- of or relating to a class of substances, as bismuth and copper, whose permeability is less than that of a vacuum: in a magnetic field, their induced magnetism is in a direction opposite to that of iron.
Origin of diamagnetic
Dictionary.com Unabridged Based on the Random House Unabridged Dictionary, © Random House, Inc. 2018
Examples from the Web for diamagnetic
These rays impinge upon a diamagnetic surface which is concave.Second Sight
A diamagnetic body is one which is not so magnetic as the medium in which it is suspended.The New Gresham Encyclopedia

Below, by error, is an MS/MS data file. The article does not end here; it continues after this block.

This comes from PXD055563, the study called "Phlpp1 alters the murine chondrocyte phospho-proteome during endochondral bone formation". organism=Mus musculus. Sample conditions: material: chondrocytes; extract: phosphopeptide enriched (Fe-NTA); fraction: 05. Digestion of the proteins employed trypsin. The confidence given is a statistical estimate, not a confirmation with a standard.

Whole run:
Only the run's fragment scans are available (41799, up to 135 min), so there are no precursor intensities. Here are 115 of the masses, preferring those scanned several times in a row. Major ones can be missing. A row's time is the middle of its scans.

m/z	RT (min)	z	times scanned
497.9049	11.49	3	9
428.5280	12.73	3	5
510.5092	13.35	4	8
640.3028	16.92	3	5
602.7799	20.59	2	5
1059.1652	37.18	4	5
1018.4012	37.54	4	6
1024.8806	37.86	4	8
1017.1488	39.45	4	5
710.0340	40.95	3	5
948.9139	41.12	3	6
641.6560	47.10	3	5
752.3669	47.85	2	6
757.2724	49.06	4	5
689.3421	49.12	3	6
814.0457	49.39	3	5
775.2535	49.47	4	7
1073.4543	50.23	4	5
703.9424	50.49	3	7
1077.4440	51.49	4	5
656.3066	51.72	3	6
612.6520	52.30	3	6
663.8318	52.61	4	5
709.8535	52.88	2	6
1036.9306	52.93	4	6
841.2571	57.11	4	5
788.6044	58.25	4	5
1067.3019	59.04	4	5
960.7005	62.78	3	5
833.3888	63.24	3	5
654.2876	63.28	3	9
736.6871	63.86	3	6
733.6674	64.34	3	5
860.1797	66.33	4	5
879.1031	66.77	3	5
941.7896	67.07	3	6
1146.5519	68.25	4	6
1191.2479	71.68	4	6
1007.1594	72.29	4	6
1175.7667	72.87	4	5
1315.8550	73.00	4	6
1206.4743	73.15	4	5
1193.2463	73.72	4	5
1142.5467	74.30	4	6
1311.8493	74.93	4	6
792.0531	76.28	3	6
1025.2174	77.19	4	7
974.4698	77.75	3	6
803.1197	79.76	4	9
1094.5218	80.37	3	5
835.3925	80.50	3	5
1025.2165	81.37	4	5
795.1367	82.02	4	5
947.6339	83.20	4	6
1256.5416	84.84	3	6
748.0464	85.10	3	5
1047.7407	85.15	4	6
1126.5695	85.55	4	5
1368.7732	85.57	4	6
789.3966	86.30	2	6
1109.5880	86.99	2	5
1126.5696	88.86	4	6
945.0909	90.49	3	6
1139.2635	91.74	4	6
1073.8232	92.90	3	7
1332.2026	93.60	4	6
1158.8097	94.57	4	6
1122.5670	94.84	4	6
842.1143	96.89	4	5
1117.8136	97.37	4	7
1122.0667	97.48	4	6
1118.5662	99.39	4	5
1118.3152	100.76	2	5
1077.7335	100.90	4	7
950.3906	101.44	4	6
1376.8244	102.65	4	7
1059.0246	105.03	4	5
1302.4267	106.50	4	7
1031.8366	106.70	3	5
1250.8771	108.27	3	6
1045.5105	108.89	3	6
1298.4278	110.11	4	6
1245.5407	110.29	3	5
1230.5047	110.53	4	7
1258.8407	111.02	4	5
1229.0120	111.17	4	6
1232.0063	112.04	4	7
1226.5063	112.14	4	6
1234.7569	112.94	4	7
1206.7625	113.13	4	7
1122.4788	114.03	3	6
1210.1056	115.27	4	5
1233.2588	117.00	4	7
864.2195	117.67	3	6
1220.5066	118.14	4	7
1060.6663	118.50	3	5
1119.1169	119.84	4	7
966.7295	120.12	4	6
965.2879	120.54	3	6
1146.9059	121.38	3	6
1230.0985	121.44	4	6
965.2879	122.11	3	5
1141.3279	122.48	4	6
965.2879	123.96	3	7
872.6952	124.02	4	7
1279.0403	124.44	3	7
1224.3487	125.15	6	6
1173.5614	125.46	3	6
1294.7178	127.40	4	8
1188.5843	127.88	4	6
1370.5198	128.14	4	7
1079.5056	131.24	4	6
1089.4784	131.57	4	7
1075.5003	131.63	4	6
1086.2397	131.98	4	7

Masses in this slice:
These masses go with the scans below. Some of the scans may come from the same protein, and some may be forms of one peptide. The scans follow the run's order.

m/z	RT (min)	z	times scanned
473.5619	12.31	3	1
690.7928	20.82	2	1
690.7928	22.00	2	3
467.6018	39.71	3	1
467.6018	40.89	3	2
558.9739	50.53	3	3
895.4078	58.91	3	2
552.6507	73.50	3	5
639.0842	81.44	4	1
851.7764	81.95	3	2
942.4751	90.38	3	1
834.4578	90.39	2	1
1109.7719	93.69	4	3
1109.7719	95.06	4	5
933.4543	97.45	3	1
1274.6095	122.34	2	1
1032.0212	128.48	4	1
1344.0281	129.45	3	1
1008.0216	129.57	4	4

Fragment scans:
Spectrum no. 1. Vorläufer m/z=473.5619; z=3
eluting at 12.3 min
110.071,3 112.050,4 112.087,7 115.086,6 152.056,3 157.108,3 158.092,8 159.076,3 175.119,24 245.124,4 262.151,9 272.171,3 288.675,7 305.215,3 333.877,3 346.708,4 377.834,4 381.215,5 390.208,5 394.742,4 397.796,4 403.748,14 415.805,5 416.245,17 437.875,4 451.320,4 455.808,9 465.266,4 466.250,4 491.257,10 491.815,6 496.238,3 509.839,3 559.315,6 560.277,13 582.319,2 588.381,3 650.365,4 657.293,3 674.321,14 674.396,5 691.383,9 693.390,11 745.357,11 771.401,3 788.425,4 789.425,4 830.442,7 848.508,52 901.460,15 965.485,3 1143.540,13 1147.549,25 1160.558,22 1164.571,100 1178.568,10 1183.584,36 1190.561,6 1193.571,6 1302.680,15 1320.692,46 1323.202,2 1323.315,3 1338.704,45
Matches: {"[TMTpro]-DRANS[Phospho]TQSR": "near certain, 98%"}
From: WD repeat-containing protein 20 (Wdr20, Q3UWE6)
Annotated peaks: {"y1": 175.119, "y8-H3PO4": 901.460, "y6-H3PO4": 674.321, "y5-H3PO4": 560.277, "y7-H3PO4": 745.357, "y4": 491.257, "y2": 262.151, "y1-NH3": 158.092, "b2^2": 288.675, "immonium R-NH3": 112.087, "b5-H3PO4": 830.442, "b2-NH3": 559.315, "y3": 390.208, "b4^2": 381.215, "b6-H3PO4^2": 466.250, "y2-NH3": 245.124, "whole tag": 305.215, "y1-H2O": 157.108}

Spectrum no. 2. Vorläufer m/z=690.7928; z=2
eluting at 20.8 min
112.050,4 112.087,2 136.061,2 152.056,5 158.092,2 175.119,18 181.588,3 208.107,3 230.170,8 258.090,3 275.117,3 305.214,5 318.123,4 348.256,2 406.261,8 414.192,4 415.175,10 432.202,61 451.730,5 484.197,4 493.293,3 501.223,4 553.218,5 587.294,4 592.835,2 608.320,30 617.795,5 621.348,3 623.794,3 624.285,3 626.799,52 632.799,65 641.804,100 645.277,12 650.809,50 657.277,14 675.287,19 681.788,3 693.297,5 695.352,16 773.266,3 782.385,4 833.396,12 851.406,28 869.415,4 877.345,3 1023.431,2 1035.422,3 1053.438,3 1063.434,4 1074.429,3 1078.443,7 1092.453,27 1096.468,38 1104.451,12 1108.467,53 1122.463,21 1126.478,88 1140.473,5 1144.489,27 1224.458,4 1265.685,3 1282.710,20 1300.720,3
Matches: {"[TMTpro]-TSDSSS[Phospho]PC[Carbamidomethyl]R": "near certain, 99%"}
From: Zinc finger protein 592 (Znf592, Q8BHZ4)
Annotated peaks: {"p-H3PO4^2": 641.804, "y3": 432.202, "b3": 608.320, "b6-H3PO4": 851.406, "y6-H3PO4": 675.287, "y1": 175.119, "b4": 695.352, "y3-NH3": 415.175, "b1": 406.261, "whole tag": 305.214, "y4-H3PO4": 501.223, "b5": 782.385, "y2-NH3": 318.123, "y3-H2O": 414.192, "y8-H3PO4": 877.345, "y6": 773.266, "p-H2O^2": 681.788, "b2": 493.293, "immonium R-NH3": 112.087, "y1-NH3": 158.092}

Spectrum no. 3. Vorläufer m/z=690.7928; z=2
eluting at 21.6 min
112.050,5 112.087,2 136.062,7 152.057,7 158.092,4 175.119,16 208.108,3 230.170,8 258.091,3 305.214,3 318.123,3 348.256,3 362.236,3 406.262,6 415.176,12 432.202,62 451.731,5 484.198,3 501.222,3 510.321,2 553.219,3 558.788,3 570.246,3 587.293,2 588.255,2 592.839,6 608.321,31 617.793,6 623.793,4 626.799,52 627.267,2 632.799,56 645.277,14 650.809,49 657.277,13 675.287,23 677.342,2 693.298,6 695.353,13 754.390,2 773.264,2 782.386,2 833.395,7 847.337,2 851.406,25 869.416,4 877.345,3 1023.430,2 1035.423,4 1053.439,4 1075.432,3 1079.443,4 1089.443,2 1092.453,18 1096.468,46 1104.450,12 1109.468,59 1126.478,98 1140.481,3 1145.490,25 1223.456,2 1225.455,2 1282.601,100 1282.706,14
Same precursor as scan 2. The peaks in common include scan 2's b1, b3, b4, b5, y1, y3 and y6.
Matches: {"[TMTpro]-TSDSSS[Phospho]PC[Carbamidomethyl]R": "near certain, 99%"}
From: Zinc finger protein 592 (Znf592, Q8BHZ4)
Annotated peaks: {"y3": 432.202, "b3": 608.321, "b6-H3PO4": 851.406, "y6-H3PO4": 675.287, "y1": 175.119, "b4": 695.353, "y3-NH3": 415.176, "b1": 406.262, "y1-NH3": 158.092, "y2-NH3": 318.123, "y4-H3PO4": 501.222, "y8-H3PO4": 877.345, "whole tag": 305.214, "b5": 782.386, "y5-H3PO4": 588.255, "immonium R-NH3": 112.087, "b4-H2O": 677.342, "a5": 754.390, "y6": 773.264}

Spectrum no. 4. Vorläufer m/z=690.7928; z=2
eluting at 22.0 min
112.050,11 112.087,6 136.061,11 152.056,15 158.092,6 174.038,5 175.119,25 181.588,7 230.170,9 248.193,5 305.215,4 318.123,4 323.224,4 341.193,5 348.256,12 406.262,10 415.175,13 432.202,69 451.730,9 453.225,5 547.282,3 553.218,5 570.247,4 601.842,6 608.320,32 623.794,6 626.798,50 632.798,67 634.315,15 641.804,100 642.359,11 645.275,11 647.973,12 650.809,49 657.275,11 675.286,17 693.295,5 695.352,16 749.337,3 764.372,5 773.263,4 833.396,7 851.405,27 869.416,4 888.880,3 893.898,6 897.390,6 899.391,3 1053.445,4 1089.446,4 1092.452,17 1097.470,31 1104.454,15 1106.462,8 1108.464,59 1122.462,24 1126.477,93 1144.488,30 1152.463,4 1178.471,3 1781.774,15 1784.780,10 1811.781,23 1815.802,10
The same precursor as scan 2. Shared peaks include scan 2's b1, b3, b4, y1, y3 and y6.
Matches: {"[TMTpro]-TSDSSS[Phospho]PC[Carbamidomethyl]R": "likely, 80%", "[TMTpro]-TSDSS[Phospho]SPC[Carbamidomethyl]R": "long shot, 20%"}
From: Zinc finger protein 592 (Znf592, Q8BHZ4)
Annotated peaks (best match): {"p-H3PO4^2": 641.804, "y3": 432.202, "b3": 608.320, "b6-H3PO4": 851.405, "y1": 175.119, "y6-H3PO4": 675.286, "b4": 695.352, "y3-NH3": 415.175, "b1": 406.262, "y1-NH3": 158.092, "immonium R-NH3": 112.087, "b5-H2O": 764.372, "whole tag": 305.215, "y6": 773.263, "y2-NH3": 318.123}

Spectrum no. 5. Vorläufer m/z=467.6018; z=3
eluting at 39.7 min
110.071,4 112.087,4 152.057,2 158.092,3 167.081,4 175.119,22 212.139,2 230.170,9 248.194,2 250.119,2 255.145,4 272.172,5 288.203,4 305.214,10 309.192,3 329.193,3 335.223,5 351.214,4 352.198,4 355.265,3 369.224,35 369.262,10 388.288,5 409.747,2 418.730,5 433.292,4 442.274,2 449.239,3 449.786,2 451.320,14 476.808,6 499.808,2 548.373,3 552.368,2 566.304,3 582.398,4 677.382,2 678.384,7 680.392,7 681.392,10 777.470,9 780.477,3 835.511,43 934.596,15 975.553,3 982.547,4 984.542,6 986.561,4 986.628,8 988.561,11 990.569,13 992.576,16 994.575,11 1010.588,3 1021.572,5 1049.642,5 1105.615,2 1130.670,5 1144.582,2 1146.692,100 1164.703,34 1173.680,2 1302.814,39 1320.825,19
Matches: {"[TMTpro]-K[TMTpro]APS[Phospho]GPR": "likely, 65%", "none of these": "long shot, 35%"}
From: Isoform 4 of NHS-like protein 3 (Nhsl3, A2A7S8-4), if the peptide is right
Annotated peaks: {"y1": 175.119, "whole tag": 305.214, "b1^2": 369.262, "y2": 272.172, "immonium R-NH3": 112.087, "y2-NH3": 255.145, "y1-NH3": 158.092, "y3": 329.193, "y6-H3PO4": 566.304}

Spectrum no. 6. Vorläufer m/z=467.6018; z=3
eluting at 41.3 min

Water is diamagnetic, sulphate of iron is strongly magnetic.Faraday As A Discoverer
Nitrogen is neither paramagnetic nor diamagnetic, and is equivalent to a vacuum.
Bodies that point equatorially, or are diamagnetic, like Faraday's heavy glass.
- of, exhibiting, or concerned with diamagnetism
- The property of being repelled by both poles of a magnet. Most substances commonly considered to be nonmagnetic, such as water, are actually diamagnetic. Though diamagnetism is a very weak effect compared with ferromagnetism and paramagnetism, it can be used to levitate objects. Compare ferromagnetism paramagnetism. See also Lenz's law.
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